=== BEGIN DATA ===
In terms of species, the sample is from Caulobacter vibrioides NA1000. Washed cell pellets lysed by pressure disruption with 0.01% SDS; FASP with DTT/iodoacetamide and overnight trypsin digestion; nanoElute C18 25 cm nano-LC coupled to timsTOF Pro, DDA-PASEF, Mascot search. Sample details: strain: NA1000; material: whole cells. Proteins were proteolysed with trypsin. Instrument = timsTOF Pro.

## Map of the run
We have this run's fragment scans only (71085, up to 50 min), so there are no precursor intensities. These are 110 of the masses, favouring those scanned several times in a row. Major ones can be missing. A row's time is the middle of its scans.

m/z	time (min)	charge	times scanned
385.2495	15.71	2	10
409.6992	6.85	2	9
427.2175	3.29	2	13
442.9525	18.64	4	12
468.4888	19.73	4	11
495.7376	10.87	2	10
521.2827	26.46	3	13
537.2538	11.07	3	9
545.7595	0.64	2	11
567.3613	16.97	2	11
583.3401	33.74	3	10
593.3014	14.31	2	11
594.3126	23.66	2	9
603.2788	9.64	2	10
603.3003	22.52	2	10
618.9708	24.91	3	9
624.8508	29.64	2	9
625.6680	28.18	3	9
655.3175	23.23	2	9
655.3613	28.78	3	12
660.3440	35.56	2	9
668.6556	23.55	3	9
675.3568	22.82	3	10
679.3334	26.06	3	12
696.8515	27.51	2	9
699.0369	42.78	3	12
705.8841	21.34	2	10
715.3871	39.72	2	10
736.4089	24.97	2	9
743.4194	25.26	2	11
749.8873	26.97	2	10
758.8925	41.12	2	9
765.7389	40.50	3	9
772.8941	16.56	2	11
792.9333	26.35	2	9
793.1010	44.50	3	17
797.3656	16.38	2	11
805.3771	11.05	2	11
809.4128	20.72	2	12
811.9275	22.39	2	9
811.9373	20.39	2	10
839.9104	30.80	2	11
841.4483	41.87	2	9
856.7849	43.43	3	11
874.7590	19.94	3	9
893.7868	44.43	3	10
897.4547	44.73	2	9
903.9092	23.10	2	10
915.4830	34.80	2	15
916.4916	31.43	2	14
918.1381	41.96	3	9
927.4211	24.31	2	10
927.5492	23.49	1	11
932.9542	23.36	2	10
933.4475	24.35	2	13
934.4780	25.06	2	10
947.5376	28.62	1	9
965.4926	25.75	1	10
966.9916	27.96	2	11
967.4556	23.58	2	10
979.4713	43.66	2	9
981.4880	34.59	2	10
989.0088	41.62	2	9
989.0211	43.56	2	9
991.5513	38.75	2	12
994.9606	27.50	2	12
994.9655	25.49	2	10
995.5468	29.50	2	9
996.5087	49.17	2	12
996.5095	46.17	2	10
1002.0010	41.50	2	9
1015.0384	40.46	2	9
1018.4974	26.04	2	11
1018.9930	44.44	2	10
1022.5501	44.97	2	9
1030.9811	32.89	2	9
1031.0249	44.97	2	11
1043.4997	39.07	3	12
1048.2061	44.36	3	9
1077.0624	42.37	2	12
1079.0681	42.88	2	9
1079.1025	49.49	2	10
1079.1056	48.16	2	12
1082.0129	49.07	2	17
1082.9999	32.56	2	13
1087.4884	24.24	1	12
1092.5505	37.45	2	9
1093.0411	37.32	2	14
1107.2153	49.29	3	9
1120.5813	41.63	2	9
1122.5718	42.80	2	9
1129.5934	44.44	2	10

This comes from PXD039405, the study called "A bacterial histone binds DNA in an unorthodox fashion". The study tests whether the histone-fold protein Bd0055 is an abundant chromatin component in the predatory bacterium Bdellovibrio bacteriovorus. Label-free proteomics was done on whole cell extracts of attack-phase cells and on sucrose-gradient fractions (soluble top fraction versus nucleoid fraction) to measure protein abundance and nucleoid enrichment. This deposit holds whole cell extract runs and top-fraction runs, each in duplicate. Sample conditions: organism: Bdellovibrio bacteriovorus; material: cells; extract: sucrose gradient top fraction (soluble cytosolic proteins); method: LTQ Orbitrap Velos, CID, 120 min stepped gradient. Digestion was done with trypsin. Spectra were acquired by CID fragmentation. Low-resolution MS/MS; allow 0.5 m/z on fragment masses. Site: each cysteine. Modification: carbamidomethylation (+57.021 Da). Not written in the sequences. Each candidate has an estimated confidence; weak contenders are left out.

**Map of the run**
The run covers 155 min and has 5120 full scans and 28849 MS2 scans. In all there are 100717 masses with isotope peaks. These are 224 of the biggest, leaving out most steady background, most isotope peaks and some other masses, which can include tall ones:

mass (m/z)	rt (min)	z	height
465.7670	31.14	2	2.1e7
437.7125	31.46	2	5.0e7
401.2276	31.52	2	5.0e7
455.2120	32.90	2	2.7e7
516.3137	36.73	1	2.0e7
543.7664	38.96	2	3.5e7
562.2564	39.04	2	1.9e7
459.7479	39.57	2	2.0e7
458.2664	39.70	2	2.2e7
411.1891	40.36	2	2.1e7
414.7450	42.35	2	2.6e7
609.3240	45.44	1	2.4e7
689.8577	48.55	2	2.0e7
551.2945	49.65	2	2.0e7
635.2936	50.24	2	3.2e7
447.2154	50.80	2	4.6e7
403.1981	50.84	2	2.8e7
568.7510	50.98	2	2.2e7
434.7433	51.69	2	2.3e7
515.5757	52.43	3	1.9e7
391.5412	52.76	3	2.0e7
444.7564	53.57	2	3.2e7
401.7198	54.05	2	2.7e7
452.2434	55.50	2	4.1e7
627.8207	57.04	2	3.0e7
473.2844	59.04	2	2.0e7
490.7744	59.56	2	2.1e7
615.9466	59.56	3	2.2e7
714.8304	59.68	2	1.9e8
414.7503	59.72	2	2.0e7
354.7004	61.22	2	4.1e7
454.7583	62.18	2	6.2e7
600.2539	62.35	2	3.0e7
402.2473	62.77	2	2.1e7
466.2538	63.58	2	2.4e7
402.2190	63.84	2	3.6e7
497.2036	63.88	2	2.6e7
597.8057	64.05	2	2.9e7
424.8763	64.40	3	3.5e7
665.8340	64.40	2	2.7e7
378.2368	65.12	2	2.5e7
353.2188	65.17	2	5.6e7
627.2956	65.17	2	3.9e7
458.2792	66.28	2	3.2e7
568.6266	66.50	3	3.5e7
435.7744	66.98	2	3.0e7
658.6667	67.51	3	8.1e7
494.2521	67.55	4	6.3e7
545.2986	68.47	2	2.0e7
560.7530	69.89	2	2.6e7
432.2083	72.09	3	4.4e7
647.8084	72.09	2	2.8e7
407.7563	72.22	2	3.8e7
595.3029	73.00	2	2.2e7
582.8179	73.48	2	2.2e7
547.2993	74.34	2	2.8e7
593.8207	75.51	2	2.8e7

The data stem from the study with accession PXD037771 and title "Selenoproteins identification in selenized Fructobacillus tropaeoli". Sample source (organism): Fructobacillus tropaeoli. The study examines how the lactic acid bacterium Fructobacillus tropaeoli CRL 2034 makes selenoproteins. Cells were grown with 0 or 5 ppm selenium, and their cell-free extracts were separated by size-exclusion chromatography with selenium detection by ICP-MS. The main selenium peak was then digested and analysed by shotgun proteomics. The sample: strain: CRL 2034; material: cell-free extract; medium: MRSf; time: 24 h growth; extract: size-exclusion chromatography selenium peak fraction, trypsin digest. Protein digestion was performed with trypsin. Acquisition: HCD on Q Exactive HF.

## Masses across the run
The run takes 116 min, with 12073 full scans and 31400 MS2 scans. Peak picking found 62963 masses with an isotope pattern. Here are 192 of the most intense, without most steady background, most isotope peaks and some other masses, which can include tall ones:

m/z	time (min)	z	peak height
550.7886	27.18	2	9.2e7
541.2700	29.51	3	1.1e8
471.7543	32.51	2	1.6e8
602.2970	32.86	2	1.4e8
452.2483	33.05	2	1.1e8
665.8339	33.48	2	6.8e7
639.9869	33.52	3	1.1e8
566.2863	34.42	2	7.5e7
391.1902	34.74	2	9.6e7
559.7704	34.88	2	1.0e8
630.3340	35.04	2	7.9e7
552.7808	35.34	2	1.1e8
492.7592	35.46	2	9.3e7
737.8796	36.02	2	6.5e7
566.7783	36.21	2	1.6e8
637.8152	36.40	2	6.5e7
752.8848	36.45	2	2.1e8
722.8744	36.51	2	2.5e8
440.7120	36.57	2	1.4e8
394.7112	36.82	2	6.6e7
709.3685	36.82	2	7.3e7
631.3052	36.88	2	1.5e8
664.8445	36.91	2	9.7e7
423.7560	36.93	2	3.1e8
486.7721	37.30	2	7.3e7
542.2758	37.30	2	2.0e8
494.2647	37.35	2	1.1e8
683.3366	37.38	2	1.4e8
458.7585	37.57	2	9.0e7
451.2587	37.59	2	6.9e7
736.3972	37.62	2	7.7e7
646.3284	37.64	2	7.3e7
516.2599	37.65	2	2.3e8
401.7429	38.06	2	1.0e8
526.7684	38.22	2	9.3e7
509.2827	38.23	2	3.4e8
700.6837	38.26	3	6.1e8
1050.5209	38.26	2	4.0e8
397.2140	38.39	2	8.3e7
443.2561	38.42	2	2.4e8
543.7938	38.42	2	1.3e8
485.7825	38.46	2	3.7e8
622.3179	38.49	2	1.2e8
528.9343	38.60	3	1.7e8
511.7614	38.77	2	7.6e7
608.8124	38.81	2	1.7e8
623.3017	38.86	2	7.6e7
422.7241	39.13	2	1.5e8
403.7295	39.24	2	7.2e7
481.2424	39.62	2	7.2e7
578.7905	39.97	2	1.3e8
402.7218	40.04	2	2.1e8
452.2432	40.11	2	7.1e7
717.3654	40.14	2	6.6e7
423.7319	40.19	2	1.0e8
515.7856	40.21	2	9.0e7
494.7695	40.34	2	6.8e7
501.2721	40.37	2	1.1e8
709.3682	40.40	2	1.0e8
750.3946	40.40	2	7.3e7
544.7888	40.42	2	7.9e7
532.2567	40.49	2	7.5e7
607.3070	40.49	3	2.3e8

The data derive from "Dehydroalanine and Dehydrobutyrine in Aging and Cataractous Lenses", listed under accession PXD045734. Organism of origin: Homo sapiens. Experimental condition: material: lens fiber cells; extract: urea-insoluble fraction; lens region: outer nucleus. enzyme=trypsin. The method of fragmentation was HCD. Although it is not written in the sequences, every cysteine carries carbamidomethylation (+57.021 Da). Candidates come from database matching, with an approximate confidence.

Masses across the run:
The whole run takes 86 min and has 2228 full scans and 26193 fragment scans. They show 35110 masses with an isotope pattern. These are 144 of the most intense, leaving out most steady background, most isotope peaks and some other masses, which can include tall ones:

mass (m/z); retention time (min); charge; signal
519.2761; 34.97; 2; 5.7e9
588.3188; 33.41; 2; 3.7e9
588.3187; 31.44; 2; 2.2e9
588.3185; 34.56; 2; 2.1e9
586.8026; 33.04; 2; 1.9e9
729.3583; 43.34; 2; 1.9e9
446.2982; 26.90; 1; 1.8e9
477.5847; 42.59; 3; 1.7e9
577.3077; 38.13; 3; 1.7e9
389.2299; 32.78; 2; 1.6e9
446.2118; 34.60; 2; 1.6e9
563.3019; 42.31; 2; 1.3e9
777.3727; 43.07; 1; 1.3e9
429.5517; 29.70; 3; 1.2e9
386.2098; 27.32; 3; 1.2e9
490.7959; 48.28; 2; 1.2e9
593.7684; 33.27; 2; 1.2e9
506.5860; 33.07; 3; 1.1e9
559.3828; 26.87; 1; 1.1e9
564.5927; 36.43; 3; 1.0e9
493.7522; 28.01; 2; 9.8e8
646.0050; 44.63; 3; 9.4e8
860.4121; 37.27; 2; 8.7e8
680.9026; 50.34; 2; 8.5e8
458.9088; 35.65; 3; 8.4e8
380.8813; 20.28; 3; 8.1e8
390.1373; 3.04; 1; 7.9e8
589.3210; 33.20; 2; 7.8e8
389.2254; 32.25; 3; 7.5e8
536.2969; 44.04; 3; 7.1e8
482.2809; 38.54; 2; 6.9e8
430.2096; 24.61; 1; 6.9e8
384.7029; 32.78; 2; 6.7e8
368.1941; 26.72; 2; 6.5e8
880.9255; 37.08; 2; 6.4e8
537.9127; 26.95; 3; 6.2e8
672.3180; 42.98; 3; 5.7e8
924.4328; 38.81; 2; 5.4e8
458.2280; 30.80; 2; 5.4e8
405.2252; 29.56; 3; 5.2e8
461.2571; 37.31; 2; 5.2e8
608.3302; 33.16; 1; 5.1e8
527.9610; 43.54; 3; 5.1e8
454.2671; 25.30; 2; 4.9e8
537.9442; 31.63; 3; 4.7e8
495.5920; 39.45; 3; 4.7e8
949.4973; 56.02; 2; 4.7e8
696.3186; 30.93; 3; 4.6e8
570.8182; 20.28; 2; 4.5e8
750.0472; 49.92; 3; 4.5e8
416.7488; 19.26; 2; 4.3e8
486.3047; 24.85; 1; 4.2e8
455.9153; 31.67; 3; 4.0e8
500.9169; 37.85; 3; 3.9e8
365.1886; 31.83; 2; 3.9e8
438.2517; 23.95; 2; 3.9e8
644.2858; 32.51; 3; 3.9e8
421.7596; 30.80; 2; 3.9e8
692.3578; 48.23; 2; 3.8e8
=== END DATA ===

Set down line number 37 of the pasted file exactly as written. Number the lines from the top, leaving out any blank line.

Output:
765.7389	40.50	3	9